hard heads soft hearts
Saturday, October 08, 2011
Good for Harry Reid. I think what Senate Democrats need to use this new power for, first of all, is to confirm political appointees, i.e. confirm people whose term may end in Jan 2013. For those people, there's no time to waste. And the problems the nation confronts are too important for Obama not to have a full team, or to have great people not confirmed because they rub one senator the wrong way.
Much better news on the jobs numbers. But important not to forget how poor the numbers are compared to the 90's.
Karl Smith - The Silver Lining
Karl Smith - On IS-LM
. . .there is a severe monetary contraction going on in their community. The answer to this story must involve banking, lending, debt, prices, import or export. It will not be solved by changes in real productivity alone. . .
Question: What is the probability the average citizen will be forced, by adverse economic setbacks to a) change their daily/weekly schedule b) change their location of residence/location of work/commute in China, versus in Portugal?
Is perhaps that what people mean by saying China's economy is doing better than Portugal? That the average Chinese has a lower probability, going forward, of being forced to change their lives due to adverse economic setbacks?
Question: How quickly did unemployment decline as the economy was going to full-employment in WWII? How quickly did it decline in 1983 recovery? How quickly could we reasonably expect it to decline now, if we had good economic policies?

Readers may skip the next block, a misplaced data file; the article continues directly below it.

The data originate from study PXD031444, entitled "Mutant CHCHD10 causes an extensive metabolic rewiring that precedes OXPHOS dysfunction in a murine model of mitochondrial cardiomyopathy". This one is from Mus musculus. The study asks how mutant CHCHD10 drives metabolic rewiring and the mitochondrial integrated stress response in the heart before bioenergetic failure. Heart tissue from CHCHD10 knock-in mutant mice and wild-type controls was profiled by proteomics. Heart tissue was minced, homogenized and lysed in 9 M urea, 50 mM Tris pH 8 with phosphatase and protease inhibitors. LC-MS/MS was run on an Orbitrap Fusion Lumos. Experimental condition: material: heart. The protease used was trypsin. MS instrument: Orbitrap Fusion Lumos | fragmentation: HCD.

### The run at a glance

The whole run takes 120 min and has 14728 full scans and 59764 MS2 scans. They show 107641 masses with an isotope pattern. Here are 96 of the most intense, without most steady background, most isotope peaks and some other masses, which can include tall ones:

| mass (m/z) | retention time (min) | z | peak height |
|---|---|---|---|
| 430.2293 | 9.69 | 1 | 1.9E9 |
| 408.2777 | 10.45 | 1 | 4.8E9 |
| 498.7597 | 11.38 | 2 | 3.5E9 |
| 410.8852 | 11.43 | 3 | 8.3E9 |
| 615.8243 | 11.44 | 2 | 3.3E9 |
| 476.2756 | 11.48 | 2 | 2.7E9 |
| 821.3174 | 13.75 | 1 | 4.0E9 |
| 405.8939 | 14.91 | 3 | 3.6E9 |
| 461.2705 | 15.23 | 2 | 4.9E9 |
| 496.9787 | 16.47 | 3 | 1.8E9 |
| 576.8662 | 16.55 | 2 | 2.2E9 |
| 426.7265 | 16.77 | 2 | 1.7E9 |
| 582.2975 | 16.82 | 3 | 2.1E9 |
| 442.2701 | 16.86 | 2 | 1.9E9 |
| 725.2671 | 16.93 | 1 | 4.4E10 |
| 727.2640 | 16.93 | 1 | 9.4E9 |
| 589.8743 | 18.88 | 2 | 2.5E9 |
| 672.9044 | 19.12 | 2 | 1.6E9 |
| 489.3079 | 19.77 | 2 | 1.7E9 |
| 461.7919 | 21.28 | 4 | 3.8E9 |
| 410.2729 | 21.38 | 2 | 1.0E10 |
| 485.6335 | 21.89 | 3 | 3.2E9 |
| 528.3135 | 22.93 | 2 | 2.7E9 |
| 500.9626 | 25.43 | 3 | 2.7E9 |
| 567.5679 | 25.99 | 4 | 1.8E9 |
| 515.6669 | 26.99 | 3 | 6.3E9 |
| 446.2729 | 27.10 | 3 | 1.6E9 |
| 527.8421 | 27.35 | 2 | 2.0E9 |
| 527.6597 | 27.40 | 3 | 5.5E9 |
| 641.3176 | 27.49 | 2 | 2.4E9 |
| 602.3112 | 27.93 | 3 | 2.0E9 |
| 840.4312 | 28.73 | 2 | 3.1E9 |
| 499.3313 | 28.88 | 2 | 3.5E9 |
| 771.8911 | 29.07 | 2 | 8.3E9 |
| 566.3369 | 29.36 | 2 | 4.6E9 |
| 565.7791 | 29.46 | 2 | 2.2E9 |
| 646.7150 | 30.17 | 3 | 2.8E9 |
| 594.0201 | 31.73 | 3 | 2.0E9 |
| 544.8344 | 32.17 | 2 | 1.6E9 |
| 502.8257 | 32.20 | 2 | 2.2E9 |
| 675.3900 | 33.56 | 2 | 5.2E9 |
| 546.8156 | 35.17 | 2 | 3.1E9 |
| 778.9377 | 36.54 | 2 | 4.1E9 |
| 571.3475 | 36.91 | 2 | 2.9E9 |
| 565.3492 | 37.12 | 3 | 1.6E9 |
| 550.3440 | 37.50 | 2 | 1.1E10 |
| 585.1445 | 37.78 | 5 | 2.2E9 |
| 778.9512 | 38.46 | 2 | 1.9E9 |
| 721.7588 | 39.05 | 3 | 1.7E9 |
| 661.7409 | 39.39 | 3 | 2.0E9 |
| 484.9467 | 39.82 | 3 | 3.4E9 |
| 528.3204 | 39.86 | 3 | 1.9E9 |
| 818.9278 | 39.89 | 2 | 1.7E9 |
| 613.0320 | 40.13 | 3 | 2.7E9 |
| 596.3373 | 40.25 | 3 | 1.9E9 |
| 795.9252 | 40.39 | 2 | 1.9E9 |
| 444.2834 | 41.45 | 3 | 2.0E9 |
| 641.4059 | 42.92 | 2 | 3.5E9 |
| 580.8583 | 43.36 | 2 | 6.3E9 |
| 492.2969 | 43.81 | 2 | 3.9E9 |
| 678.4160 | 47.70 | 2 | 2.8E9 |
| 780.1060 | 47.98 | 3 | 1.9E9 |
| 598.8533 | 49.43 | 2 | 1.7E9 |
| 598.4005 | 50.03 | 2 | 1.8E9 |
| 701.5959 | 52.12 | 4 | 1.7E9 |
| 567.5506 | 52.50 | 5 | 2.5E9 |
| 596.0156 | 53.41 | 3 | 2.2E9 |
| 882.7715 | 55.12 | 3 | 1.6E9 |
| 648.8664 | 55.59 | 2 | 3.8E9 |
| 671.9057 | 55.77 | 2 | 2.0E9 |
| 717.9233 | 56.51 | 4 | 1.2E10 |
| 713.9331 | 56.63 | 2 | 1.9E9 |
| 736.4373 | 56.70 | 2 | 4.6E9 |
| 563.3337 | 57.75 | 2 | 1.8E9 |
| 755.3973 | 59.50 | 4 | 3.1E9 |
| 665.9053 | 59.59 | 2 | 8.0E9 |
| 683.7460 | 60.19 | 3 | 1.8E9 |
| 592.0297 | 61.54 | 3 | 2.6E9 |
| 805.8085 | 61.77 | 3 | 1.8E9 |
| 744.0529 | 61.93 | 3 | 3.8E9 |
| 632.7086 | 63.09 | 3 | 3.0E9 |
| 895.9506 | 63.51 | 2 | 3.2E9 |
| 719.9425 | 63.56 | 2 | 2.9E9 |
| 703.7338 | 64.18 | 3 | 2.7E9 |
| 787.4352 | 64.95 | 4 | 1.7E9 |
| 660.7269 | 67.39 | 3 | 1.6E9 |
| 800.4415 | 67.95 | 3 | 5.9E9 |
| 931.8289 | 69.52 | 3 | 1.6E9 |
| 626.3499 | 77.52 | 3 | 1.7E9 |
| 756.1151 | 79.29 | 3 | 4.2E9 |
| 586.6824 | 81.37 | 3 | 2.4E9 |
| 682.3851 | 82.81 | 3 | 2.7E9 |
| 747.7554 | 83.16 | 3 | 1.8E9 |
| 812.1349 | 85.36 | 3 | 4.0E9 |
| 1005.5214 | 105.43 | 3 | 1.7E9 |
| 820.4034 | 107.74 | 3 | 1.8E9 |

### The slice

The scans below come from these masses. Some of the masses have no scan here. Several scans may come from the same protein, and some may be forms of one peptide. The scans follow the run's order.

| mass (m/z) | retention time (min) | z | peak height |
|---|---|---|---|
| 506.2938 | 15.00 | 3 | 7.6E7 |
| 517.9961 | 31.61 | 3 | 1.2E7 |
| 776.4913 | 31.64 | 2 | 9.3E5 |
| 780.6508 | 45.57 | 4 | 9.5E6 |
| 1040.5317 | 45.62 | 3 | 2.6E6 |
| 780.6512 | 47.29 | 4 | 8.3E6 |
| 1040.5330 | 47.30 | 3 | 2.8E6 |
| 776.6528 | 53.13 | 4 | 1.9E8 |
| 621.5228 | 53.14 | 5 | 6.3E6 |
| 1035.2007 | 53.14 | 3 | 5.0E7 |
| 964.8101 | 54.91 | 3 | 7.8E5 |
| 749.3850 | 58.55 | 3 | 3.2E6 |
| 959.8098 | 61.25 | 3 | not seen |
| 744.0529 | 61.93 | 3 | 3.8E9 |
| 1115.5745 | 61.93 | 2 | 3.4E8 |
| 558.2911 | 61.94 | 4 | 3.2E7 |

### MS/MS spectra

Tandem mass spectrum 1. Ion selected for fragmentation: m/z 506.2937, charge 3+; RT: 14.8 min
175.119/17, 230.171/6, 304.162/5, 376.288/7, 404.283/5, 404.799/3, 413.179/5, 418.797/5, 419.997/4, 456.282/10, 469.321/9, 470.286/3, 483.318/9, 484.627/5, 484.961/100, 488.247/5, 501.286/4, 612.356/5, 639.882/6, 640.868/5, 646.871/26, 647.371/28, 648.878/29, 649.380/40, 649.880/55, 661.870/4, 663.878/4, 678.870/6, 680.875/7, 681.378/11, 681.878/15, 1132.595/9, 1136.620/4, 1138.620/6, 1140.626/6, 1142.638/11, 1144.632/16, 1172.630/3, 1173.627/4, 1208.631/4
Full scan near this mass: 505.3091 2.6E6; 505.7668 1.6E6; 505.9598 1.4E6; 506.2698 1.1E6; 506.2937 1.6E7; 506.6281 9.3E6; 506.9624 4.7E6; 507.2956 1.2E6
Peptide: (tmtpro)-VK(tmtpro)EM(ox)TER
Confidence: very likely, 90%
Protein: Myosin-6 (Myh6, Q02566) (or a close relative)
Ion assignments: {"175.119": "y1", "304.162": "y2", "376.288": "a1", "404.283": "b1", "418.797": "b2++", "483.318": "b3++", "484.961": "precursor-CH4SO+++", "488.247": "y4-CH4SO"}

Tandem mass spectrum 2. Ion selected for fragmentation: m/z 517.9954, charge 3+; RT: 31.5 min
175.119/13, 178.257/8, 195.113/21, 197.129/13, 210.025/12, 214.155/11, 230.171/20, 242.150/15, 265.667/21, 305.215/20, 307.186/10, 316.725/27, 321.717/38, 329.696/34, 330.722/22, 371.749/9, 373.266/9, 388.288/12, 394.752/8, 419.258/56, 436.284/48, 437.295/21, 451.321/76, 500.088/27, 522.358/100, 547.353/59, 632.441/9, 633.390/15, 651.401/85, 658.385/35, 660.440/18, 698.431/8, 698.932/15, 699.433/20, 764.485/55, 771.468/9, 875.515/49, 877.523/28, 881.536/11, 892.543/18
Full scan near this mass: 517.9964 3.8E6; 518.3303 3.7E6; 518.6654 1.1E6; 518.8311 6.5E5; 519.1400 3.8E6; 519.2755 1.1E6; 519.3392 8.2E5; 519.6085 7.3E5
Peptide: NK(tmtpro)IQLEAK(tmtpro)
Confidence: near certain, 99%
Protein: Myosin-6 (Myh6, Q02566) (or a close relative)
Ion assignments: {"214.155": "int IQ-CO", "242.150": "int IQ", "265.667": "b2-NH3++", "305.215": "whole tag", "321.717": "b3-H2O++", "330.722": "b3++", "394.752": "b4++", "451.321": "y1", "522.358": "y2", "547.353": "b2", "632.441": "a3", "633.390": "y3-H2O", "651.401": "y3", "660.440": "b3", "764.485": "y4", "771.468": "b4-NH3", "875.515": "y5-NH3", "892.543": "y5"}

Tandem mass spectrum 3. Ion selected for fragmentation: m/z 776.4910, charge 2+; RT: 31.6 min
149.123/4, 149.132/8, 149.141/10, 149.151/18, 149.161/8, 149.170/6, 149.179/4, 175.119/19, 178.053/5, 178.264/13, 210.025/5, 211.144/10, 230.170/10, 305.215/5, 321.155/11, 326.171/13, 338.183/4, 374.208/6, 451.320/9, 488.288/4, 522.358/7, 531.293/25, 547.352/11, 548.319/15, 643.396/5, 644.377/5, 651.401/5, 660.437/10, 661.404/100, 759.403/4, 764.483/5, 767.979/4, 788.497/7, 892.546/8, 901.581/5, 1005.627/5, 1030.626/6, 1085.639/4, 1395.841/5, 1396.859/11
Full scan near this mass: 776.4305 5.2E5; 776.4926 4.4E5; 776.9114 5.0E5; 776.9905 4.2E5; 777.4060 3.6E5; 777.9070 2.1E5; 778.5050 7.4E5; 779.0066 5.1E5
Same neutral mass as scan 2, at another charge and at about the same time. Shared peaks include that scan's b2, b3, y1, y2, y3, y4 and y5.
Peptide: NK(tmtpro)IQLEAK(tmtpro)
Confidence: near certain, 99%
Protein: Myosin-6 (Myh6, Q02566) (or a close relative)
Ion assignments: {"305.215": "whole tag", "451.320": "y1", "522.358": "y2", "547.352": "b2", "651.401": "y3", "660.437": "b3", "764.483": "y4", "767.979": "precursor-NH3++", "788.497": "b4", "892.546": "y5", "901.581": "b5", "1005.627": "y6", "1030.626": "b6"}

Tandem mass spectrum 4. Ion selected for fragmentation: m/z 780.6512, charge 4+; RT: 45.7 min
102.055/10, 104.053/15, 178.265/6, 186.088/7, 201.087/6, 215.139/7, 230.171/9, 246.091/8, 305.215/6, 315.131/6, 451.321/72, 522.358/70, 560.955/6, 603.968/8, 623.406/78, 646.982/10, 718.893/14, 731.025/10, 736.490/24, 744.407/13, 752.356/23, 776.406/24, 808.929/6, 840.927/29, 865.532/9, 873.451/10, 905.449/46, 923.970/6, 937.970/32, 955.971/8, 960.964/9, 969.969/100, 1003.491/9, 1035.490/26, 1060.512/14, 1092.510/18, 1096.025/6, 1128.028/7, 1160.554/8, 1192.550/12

Susie Madrak - The Light Dawns
Charlie Pierce: "The flip side of arrogance is opulent self-pity. . ."
(via Susie Madrak) Tim Shorrock - Michael Moore on “Here Comes Trouble,” the Left, the Wall Street protests – and Ralph Nader
Gary Farber - Said the Red Queen
Violet Socks - Reclusive Leftist
Arthur Silber - Once Upon a Time...
a good (7pm - 8pm) hour of talk radio with (host) Peter. B Collins & (guest) William K. Black, on housing, HAMP, etc. (interview starts at 21:30, and a lot of the good stuff starts at: 39:30)
Jeff Pearlman's SI cover story on Walter Payton was astonishing to me, because I never would have guessed a man as great as Walter Payton - and there were/are few greater - would become (partially) unmoored after losing the rhythms and routines of a football season. I guess the lesson is if it can happen to Payton, it can happen to anyone. It reminded me of Kasparov's WSJ op-ed on Fischer: "People may believe that this is what happens when a genius plays chess -- instead of what happens when a fragile mind leaves his life's work behind." Walter Payton was not all that fragile, but leaving your life's work behind must be hard for anyone.
. . .If fans approached him with footballs to sign, Payton first insisted on a quick game of catch. If they wanted him to shake a child's hand, Payton knelt down and engaged the youngster in a conversation about school. While traveling to Orlando for a vacation in 1996, Payton, sitting in first class, was told that a 10-year-old boy named Billy Kohler, who needed liver and kidney transplants, was on the plane, heading to Disney World courtesy of the Make-A-Wish Foundation.
John Madden's book One Knee Equals Two Feet has a very good chapter on Payton, "Why Payton is the Best".
NYT reader comments on Brooks's In Defense of Romney column:
Dan (CA): ". . .everyone knows that what private equity is most about is creating efficiencies, including cutting jobs, to squeeze out more profits for investors. There's nothing fundamentally wrong about that, but it's wrong to misrepresent the nature of private equity as Romney does. Private equity is not the same as venture capital. . ."
Three very good letters in the Financial Times:
Greg Beier - Polite conversation with a lawyer, two hippies and a nanny
Finn Jackson - Creating more hedge contracts increases the risk
William Thayer - HFT’s only ‘advantage’ is to the traders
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